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A Mary T. Hoffman Commentary from


"Joyful Curmudgeon" An oxymoron?
No! I see all the beauty of God's creation and I'm joyful.  At the same time, I see all the suffering and corruption going on in the world, and feel called to help expose and end it so that we may have true peace and compassion.


Merry Christmas! – 25 December 2008
By Mary T. Hoffman

Phillips Brooks, the author of the Christmas carol “O Little Town of Bethlehem,” was the rector of Trinity Church, Boston, for twenty-two years. During the last two years of his life he was bishop of the Protestant Episcopal Church in Massachusetts. He became one of the best-known Americans of his time because of his understanding of people and of other religious traditions.

Born in Boston, 13 December 1835, Brooks was a student at Harvard College while James Russell Lowell, Oliver Wendell Holmes, Louis Agassiz, and Henry Wadsworth Longfellow were teaching there. Brooks was graduated with honors in 1855, and then studied for the ministry at the Alexandria (Virginia) Protestant Episcopal seminary. His works include Yale Lectures on Preaching, The Influence of Jesus, and The Light of the World. Phillips Brooks died 23 January 1893, and a statue of him stands in Trinity Church, Boston.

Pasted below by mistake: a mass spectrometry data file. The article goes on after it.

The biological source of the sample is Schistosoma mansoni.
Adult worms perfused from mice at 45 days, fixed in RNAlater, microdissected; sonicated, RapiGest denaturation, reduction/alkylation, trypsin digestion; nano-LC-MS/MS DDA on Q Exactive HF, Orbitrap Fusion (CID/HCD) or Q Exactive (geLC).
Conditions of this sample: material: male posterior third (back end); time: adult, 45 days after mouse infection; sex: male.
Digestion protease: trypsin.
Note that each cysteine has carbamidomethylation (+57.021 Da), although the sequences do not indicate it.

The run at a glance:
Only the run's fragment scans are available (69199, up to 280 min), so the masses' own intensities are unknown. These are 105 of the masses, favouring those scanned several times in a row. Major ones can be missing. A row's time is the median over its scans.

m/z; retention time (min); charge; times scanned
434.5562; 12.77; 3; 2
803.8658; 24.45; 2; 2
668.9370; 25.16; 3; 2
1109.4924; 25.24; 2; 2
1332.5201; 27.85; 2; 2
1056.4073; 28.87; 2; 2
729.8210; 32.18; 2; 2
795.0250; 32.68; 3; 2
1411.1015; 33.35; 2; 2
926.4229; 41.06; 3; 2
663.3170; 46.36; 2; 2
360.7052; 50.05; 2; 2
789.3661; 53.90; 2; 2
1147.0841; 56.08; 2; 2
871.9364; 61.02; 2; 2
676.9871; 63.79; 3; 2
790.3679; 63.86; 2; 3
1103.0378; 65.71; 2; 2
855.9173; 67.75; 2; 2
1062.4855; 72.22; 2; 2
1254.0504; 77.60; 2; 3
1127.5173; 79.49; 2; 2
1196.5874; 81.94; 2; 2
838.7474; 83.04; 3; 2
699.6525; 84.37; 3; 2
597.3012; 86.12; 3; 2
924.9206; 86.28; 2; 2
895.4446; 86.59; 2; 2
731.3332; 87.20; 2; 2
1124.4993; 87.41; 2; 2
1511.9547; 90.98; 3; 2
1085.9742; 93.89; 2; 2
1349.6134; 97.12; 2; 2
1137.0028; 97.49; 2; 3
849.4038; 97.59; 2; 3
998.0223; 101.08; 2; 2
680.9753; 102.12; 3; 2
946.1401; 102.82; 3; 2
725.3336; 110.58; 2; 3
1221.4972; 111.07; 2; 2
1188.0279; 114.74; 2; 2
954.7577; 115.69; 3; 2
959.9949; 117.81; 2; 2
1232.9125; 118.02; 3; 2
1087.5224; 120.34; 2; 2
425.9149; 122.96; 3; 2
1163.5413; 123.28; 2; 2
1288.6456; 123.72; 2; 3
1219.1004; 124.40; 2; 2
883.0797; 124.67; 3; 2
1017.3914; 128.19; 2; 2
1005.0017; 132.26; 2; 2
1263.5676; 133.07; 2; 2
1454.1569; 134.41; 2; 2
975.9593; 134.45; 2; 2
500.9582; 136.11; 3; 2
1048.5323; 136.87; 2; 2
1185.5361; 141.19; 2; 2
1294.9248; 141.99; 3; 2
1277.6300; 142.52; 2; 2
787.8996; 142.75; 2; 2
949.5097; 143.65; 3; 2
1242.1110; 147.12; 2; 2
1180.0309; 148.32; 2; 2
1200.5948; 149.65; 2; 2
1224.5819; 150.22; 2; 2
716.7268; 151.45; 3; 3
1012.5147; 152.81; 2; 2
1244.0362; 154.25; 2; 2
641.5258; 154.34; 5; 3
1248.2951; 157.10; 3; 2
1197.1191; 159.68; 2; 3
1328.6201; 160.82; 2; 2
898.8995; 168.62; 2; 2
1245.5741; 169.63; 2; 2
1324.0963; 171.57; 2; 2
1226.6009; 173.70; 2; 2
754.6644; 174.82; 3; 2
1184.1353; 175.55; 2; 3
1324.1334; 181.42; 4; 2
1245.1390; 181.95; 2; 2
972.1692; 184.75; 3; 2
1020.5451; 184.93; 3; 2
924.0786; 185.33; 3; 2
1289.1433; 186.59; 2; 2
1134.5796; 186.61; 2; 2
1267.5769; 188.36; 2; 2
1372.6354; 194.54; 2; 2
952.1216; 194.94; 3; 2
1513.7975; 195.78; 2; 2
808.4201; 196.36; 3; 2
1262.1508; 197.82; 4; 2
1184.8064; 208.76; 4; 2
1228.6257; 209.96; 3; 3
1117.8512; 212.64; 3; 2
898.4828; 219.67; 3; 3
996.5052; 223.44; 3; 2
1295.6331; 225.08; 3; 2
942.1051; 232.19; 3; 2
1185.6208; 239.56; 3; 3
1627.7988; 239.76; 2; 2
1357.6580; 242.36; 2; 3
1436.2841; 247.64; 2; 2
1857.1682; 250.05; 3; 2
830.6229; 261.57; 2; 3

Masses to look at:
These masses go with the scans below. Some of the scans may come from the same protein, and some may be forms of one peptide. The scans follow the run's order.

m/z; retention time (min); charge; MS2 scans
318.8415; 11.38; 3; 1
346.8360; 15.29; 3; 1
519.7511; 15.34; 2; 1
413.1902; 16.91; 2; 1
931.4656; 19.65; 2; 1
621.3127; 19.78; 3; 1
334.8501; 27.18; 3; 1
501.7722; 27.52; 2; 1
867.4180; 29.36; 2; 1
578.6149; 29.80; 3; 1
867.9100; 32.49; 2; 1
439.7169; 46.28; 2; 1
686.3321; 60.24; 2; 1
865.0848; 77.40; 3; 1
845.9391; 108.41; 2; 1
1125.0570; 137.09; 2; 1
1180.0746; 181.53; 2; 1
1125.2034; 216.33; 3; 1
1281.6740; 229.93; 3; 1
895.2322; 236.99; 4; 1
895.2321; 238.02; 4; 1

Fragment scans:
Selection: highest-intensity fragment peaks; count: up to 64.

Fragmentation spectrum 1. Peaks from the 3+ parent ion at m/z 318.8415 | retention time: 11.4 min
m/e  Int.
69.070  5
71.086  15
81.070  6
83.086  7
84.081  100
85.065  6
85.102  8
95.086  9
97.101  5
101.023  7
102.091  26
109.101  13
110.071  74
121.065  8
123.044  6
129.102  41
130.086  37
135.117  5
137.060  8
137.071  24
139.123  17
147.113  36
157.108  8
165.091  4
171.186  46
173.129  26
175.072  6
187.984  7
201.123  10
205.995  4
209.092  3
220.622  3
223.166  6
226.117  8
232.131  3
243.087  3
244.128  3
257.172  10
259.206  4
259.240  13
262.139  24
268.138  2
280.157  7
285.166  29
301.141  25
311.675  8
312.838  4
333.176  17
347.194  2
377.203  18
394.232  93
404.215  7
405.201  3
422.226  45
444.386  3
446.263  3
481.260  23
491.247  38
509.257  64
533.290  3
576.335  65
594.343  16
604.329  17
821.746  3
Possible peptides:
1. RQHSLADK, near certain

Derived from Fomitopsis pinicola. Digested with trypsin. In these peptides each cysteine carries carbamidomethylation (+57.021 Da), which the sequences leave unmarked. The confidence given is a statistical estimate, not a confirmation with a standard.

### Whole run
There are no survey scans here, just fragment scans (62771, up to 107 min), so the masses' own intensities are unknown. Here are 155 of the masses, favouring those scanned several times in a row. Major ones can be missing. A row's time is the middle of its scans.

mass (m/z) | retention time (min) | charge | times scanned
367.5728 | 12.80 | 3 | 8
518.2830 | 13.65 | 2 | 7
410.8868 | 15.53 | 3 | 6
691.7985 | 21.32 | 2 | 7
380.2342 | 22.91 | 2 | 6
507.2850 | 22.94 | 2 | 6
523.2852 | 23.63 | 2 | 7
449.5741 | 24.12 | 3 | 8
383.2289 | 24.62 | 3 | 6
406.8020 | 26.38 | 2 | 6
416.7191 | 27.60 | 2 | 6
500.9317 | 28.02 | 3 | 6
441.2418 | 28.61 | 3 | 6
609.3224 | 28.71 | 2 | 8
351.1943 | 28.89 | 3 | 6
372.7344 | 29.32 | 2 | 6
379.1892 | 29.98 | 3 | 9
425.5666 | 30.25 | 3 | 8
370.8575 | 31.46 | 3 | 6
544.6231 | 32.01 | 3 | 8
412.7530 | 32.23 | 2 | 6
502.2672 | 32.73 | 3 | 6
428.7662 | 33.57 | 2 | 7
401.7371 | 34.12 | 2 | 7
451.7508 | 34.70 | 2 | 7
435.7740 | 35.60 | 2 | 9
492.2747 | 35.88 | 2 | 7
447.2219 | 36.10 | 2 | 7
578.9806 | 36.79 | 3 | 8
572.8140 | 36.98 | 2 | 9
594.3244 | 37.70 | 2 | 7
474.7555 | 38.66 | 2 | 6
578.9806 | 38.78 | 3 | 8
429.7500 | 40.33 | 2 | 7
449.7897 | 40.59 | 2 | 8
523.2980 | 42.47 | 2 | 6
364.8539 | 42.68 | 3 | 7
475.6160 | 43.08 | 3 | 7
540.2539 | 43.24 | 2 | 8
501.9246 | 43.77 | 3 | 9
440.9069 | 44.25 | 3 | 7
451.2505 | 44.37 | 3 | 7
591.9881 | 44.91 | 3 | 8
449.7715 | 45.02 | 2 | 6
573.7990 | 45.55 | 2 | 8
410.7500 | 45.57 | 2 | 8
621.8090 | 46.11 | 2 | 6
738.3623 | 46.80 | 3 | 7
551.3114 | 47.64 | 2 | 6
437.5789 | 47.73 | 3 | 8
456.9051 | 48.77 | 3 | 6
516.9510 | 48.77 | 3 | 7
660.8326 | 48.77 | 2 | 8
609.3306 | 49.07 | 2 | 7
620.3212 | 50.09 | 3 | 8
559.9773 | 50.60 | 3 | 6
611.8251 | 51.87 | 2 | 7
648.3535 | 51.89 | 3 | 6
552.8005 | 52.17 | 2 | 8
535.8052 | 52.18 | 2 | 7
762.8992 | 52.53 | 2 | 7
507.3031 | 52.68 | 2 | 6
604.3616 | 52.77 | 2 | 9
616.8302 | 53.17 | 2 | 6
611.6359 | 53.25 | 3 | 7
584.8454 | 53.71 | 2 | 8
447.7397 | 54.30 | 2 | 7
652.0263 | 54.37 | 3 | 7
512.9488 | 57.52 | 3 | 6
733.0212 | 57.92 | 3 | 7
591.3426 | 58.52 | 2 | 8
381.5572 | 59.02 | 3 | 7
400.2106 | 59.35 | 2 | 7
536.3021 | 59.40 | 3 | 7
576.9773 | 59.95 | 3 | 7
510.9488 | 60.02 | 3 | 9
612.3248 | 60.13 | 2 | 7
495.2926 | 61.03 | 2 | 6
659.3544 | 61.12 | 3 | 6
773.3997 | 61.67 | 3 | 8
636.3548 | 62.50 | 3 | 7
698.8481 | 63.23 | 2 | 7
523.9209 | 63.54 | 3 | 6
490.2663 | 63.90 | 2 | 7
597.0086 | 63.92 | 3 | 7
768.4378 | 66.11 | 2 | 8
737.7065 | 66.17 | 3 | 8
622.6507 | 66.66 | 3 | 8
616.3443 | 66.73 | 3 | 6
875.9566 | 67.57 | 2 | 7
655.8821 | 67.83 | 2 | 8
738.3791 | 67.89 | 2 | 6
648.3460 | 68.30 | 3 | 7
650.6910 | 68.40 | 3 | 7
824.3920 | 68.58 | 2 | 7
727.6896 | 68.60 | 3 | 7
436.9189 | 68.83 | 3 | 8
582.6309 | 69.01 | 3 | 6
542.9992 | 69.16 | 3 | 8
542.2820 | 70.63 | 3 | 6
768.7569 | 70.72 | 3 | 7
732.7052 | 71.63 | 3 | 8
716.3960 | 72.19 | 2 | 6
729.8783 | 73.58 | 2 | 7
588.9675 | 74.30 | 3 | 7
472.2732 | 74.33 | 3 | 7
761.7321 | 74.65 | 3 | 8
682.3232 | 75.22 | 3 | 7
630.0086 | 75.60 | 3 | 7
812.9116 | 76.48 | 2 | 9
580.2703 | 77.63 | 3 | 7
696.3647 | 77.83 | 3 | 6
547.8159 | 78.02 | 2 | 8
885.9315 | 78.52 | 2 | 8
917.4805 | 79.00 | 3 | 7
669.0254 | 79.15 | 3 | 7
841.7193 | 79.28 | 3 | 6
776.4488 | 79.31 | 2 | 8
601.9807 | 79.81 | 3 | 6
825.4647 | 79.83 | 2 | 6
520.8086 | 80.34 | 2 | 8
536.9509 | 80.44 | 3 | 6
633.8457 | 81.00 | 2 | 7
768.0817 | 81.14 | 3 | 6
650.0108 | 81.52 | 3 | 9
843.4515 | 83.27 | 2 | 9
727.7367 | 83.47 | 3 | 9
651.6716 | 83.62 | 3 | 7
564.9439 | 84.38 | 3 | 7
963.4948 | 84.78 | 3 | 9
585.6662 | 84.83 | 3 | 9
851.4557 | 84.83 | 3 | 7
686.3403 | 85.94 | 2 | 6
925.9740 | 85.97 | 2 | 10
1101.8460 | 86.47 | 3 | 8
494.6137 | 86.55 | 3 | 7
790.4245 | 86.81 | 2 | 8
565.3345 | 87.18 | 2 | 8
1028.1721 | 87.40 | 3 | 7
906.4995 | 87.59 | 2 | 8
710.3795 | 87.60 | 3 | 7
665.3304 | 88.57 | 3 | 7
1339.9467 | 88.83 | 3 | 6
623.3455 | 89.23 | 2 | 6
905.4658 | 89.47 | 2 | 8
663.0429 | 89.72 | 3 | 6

Phillips Brooks

O little town of Bethlehem,
How still we see thee lie!
Above thy deep and dreamless sleep
The silent stars go by;
Yet in thy dark streets shineth
The Everlasting Light;
The hopes and fears of all the years
Are met in thee tonight.
For Christ is born of Mary;
And, gathered all above,
While mortals sleep, the angels keep
Their watch of wondering love.
O morning stars, together
Proclaim the holy birth:
And praises sing to God the King,
And peace to men on earth.

How silently, how silently,
The wondrous gift is given!
So God imparts to human hearts
The blessings of His heaven.
No ear may hear His coming,
But in this world of sin,
Where meek souls will receive Him still,
The dear Christ enters in.
O holy Child of Bethlehem!
Descend to us, we pray;
Cast out our sin, and enter in,
Be born in us today.
We hear the Christmas angels
The great glad tidings tell;
O come to us, abide with us,
Our Lord, Immanuel.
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